Fitting that on the day we celebrate our independence from Great Britain, they honor one of our greatest freedom-loving presidents.
(Guardian) — The sun shone over Mayfair for Ronald Reagan today. It usually did for America’s 40th president, perhaps the most easygoing man ever to occupy the White House. But, if the weather did not let him down, the 4 July ceremony to unveil his 10ft statue outside the US embassy in central London certainly did.
It was not that much of what the assembled Reagan fan club claimed for his presidency was mere nostalgia — mutual reassurance for the Atlantic special relationship in an increasingly Pacific world — more that was it a bit pompous and self-important, as Reagan never was.
Even sculptor Chas Fagan’s bronze, when it was finally unveiled, looked too formal and stiff to be right. You wanted to see the president with his feet up or sleeping (one of his favourite jokes) during a cabinet meeting — at very least to be smiling more broadly in this, his centenary year.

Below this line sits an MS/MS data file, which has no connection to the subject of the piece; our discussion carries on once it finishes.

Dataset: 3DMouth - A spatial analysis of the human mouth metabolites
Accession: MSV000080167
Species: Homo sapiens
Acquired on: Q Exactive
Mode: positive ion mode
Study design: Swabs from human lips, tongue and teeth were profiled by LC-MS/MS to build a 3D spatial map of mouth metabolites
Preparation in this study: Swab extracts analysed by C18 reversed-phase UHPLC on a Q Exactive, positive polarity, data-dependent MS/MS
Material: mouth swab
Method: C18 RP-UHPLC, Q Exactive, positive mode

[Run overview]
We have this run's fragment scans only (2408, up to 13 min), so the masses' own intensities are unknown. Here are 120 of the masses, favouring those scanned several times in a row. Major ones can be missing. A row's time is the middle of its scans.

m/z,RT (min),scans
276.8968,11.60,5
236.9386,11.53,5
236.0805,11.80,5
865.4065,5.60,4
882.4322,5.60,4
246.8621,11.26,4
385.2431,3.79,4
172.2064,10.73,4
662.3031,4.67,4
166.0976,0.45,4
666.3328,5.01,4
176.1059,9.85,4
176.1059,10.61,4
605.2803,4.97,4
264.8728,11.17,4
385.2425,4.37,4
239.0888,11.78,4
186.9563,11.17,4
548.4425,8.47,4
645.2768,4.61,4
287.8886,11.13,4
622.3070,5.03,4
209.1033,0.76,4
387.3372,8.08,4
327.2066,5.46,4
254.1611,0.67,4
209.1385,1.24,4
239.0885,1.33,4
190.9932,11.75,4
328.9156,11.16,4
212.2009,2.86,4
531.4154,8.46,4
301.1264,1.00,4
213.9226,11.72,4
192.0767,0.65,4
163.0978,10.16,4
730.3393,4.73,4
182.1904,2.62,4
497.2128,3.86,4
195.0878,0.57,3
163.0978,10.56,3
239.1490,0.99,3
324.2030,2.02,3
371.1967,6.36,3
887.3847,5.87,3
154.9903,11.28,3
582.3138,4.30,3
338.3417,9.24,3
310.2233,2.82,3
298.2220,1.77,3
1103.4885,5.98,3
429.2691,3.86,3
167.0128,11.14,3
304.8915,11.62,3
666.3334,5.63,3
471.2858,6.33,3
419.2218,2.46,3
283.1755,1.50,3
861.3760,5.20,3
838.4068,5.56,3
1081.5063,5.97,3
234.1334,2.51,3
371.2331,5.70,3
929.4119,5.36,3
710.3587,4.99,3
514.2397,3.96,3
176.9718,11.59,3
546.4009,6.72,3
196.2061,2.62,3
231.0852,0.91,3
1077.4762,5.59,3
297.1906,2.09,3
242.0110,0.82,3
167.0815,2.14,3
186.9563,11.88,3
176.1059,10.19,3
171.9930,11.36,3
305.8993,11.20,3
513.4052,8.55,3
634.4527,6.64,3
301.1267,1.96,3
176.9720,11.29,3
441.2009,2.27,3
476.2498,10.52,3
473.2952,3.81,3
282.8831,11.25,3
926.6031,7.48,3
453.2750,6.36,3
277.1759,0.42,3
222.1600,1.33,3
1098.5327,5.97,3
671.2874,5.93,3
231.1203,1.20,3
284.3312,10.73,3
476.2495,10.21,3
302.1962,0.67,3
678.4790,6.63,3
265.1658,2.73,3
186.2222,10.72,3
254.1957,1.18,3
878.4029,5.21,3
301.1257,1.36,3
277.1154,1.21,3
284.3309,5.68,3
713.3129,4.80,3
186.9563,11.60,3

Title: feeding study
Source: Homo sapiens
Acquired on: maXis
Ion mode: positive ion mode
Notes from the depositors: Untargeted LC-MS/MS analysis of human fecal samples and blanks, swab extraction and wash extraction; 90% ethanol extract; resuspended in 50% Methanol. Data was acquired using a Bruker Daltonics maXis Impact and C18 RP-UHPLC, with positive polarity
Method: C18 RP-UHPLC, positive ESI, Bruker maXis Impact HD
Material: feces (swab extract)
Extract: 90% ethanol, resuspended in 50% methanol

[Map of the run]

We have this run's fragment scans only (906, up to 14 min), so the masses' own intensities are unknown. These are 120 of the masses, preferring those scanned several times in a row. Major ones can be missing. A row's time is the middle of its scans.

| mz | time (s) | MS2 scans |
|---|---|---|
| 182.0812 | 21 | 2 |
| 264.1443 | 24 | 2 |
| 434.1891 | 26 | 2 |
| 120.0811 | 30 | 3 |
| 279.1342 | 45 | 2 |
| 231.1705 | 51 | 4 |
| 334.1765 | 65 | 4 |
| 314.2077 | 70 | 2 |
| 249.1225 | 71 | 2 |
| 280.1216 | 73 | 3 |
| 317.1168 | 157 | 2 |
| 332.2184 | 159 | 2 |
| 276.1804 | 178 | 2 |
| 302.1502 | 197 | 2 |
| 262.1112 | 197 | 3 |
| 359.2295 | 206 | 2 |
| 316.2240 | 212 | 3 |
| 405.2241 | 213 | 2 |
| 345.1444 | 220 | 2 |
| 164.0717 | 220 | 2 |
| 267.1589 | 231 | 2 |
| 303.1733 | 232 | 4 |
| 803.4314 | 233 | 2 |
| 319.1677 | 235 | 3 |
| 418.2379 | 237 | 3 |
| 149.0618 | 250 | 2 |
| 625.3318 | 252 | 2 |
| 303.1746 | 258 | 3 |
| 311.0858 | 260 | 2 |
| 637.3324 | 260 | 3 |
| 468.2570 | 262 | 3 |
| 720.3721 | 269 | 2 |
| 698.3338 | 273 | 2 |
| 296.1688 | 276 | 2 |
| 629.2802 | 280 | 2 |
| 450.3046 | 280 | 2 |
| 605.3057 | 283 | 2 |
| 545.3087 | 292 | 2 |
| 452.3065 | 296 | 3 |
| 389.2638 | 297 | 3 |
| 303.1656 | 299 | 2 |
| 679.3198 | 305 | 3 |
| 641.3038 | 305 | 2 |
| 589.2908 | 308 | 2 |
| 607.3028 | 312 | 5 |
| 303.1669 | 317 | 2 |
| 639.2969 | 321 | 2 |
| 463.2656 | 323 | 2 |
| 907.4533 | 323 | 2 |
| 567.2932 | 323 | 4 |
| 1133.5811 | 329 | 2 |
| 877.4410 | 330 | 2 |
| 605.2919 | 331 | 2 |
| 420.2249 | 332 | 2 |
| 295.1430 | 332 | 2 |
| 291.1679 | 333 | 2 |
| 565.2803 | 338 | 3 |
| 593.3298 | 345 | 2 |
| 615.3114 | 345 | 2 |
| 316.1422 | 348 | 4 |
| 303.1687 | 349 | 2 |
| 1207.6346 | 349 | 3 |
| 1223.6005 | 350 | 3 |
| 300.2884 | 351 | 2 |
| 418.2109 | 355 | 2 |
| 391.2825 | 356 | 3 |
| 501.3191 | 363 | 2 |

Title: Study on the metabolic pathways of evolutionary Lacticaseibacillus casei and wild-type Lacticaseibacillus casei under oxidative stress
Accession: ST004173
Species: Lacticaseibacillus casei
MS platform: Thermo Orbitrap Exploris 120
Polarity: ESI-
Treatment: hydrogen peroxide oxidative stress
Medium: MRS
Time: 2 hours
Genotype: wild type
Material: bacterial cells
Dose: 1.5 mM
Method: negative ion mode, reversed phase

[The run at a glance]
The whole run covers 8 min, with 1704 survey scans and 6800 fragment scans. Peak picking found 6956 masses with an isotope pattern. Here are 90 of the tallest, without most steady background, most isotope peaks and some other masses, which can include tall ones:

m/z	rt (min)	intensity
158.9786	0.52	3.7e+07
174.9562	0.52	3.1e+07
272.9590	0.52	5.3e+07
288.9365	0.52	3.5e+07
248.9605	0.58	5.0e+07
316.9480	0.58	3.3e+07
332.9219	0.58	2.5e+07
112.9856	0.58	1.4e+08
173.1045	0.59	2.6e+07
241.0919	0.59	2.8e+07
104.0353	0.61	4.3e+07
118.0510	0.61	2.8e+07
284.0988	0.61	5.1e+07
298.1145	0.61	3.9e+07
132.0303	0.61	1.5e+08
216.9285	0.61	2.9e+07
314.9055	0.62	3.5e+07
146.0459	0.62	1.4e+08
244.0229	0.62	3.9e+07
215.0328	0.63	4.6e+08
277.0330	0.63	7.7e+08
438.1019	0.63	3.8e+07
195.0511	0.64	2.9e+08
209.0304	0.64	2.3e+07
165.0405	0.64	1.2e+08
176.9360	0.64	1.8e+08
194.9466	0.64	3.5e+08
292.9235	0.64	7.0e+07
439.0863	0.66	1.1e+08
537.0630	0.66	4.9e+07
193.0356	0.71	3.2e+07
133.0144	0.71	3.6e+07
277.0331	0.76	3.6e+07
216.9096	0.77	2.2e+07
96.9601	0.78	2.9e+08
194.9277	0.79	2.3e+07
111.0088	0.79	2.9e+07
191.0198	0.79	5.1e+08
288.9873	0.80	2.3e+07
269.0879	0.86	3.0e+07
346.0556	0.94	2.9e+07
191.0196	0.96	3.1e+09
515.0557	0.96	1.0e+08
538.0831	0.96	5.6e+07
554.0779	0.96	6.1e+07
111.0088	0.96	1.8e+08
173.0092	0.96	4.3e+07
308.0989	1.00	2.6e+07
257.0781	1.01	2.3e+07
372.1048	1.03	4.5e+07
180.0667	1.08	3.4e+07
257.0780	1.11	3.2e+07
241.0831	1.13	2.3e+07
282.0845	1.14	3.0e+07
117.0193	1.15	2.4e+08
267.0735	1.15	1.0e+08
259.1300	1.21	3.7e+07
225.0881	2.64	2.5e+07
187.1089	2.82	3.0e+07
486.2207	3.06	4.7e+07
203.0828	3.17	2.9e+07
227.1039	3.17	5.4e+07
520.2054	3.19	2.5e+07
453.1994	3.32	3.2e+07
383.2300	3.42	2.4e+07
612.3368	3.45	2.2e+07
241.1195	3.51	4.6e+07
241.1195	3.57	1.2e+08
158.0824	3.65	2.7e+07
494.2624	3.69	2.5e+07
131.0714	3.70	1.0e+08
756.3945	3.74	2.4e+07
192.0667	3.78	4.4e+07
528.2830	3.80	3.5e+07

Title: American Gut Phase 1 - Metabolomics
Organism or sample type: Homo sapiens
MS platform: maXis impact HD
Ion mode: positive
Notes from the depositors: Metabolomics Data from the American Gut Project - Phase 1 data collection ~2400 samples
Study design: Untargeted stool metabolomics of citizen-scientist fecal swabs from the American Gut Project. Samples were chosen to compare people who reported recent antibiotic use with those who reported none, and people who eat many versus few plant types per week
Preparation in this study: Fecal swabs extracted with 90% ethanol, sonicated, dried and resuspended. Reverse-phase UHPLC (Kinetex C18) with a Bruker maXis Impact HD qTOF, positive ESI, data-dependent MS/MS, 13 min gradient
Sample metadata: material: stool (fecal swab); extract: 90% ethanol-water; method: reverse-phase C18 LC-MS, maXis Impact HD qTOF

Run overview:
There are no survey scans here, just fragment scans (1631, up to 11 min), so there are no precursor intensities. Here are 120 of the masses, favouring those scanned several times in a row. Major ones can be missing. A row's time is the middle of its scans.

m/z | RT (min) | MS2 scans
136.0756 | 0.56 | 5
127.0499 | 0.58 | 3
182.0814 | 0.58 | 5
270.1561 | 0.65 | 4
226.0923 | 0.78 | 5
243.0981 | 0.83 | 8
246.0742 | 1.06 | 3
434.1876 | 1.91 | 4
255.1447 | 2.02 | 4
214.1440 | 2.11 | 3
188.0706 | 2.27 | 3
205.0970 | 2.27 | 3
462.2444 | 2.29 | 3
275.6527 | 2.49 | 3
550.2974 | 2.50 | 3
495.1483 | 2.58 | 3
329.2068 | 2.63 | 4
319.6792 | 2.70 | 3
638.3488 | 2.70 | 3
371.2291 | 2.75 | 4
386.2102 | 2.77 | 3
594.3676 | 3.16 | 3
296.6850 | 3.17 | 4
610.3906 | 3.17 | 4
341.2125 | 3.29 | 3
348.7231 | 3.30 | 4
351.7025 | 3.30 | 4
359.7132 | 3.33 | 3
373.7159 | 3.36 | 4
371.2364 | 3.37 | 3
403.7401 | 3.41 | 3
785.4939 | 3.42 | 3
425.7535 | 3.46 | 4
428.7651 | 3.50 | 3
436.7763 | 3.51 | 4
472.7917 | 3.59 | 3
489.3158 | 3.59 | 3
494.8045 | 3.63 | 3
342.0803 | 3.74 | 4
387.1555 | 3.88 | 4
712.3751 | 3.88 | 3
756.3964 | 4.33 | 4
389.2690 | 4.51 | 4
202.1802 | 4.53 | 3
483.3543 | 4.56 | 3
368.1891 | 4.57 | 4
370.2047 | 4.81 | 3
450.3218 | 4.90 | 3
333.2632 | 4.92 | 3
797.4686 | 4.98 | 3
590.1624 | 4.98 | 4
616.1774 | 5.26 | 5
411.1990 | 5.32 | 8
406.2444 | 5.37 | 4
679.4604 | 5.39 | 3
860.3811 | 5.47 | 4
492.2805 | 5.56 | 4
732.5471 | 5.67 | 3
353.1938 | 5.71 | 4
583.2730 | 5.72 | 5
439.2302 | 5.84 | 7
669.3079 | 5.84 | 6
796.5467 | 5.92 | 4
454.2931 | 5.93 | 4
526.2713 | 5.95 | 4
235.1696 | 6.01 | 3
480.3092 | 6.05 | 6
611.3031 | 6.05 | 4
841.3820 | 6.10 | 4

After all, it was his genius for affability, his willingness to laugh at himself, his corny jokes, his titanium-plated optimism, which made millions of Americans like Ronnie Reagan, even when many of them did not approve of what he was actually doing. Like JFK and — Republicans hate this comparison — Bill Clinton, Reagan had the ability to light up a room simply by entering it.
Standing for re-election in 1984 at the age of 73, he won 49 states. When he acknowledged his Alzheimer’s condition 10 years later, his open letter to the US people (“I am one of million of Americans who will be afflicted. . .”) was a model of grace. He died in 2004.
But no, the private ceremony in Grosvenor Square was a solemn occasion with a political purpose: the urgent need to proclaim the boy from smalltown Illinois “one of America’s most admired and respected presidents” (Ambassador Louis Susman) and “without question a great American hero” (William Hague), the man who “brought millions of people to freedom as the iron curtain finally came down” (Margaret Thatcher).
Lady Thatcher was too fragile to make the journey from nearby Belgravia so early in the day, but her message was read and her (dubious) claim that “Ronald Reagan won the cold war without firing a shot” is inscribed on the statue’s plinth. So if anyone shared the day’s honours, it was her, though Sir Winston Churchill was also heavily name-checked.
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